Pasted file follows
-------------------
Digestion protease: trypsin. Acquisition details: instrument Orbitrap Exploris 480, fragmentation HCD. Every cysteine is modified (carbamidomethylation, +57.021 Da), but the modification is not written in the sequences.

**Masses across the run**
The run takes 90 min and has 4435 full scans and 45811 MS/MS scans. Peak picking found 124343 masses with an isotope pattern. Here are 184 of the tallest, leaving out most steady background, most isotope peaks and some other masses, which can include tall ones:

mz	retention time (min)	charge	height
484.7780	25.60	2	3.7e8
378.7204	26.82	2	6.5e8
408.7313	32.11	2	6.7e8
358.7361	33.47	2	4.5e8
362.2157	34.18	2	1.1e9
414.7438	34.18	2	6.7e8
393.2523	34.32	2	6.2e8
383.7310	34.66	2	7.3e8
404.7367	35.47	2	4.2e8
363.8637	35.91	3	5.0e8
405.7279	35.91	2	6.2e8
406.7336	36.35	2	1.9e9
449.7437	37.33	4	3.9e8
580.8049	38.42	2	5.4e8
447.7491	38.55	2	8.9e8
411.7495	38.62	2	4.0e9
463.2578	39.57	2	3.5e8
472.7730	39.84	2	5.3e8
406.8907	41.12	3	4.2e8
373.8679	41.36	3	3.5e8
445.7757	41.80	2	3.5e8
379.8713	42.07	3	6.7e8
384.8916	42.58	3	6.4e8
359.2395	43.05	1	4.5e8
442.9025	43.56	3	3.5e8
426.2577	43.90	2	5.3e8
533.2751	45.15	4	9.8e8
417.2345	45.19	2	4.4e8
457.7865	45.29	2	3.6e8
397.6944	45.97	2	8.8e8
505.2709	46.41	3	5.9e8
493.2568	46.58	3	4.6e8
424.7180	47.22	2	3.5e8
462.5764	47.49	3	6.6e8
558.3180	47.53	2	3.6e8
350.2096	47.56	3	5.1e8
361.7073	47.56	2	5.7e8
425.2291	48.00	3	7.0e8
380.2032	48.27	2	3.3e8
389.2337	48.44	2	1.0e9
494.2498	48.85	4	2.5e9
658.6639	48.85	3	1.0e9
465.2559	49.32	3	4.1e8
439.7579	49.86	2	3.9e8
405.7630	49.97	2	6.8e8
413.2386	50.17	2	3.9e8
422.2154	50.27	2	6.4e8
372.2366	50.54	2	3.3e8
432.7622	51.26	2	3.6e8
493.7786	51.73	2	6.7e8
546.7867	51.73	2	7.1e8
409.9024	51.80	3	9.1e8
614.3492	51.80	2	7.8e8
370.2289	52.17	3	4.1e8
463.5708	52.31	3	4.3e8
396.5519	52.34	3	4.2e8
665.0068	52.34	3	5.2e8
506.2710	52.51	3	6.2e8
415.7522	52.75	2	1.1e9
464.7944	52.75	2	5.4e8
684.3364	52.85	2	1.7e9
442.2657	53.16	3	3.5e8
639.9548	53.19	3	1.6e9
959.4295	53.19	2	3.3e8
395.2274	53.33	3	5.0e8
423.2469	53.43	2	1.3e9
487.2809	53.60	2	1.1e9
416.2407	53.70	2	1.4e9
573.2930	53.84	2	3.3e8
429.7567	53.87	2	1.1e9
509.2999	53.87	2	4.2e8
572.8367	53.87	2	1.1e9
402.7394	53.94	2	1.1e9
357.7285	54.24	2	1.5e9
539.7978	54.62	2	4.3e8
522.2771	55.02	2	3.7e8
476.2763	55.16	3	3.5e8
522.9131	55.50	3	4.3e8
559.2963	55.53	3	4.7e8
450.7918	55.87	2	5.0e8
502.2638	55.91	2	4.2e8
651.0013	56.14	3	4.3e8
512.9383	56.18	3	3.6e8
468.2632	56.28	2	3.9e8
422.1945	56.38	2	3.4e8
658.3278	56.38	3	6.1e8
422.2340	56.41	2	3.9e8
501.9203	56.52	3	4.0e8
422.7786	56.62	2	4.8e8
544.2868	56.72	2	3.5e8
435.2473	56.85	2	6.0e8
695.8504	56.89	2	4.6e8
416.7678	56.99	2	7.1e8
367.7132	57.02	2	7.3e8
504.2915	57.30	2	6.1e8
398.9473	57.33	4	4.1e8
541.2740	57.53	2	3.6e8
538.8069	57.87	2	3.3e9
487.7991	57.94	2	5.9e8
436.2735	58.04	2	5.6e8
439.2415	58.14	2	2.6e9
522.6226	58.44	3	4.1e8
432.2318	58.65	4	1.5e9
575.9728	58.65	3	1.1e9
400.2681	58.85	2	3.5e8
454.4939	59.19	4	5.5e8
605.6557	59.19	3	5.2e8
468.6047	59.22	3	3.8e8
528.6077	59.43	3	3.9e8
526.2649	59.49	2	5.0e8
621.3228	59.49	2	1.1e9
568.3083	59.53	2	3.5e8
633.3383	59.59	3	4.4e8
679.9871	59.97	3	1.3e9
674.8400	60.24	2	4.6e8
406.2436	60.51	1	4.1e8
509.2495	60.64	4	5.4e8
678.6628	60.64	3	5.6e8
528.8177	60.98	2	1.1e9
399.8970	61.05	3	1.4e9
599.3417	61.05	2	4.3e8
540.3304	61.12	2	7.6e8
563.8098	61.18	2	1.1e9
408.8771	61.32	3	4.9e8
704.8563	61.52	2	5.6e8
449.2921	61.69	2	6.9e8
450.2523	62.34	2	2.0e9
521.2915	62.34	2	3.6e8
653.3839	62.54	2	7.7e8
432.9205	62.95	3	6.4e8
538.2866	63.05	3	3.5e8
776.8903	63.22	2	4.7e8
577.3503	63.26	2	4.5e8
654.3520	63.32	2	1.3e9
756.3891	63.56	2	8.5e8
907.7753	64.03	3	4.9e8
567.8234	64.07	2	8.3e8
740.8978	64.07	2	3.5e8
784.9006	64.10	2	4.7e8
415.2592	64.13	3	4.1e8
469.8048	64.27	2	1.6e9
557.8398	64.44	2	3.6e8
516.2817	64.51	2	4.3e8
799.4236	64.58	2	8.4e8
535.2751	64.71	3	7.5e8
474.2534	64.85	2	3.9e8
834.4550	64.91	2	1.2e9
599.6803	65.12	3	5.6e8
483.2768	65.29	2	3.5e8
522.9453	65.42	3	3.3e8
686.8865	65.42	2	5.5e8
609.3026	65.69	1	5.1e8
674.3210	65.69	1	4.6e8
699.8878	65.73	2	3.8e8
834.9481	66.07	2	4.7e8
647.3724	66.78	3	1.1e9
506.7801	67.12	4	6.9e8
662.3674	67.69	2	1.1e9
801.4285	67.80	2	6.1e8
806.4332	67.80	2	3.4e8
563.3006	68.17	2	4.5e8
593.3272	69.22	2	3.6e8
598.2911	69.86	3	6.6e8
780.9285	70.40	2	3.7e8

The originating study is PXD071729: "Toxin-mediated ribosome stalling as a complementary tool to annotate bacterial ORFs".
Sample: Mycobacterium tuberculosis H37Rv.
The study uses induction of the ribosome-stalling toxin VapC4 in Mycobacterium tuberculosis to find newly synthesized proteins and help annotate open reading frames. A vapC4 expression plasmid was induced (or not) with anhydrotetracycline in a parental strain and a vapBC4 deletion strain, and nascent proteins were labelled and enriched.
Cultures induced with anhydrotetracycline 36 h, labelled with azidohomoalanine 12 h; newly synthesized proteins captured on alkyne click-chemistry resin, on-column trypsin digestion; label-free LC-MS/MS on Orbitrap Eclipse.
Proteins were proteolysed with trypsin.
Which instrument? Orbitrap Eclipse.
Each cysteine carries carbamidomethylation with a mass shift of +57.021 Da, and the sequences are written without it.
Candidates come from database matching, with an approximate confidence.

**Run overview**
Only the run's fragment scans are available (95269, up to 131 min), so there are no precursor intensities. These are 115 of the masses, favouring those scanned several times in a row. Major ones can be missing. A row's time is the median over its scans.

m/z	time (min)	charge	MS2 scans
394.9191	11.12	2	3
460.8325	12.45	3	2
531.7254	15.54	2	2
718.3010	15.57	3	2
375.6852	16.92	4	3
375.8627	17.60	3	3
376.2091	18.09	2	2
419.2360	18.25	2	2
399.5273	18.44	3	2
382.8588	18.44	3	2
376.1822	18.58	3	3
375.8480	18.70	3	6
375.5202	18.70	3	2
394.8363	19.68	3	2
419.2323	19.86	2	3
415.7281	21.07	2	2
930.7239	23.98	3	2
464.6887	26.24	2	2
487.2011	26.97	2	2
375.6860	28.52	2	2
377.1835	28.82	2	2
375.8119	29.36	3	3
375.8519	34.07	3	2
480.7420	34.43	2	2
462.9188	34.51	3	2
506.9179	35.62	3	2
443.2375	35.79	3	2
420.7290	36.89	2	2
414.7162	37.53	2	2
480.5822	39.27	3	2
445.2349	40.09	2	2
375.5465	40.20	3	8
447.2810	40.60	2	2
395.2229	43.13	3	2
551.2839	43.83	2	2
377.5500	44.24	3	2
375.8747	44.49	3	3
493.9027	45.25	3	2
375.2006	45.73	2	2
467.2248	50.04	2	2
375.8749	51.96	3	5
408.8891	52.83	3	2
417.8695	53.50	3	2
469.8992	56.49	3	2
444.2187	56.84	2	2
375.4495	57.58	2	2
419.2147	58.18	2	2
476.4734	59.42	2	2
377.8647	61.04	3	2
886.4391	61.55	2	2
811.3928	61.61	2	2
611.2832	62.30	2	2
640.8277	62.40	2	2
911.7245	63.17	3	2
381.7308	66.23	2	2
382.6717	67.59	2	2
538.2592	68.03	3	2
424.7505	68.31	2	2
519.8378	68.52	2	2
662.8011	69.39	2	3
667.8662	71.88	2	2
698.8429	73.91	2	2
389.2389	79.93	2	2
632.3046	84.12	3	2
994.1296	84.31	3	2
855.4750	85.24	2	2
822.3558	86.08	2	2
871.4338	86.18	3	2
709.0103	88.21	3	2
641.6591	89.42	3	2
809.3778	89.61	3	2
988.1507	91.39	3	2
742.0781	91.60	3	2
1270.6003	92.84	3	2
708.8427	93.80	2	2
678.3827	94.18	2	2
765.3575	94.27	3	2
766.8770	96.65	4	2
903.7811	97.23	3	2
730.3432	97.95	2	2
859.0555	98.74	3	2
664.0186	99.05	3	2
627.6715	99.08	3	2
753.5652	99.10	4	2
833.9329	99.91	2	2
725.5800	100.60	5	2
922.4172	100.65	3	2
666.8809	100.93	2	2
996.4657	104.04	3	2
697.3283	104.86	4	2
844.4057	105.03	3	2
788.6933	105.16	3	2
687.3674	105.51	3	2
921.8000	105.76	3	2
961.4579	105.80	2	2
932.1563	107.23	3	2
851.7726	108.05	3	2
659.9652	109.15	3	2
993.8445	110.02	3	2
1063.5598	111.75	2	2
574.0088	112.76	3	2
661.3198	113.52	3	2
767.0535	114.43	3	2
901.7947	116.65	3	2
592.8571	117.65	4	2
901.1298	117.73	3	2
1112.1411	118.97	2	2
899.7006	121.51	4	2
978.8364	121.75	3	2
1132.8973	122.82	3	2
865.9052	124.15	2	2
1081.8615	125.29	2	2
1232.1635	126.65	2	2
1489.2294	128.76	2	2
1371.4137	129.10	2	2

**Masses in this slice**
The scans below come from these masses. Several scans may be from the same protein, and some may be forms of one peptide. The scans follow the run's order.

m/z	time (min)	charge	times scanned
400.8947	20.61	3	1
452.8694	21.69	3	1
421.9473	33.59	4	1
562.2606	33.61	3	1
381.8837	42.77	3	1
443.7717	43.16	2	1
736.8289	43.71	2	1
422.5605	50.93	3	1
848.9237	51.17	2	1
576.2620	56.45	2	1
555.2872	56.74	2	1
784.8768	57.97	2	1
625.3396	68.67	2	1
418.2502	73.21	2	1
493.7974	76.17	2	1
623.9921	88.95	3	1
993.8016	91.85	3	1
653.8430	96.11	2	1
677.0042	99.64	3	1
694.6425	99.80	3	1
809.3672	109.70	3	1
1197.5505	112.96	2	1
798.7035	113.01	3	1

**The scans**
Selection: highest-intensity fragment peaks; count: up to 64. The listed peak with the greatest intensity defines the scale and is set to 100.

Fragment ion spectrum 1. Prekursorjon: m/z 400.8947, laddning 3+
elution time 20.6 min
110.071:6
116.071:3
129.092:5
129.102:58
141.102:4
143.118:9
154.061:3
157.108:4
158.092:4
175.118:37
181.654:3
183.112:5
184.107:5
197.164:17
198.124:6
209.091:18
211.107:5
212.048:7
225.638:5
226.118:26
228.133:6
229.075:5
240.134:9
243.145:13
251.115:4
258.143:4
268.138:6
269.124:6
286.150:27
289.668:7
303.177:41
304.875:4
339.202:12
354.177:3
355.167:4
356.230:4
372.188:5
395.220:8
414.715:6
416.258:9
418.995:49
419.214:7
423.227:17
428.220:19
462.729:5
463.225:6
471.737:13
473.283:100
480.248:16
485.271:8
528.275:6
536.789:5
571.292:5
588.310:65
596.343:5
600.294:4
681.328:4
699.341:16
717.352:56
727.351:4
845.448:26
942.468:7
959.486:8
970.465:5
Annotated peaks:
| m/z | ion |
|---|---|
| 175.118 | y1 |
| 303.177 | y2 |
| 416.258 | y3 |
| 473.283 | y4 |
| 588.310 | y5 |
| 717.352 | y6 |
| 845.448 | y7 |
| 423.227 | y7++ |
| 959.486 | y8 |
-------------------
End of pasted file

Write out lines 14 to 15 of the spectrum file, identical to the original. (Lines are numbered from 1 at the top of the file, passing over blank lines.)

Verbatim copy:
363.8637	35.91	3	5.0e8
405.7279	35.91	2	6.2e8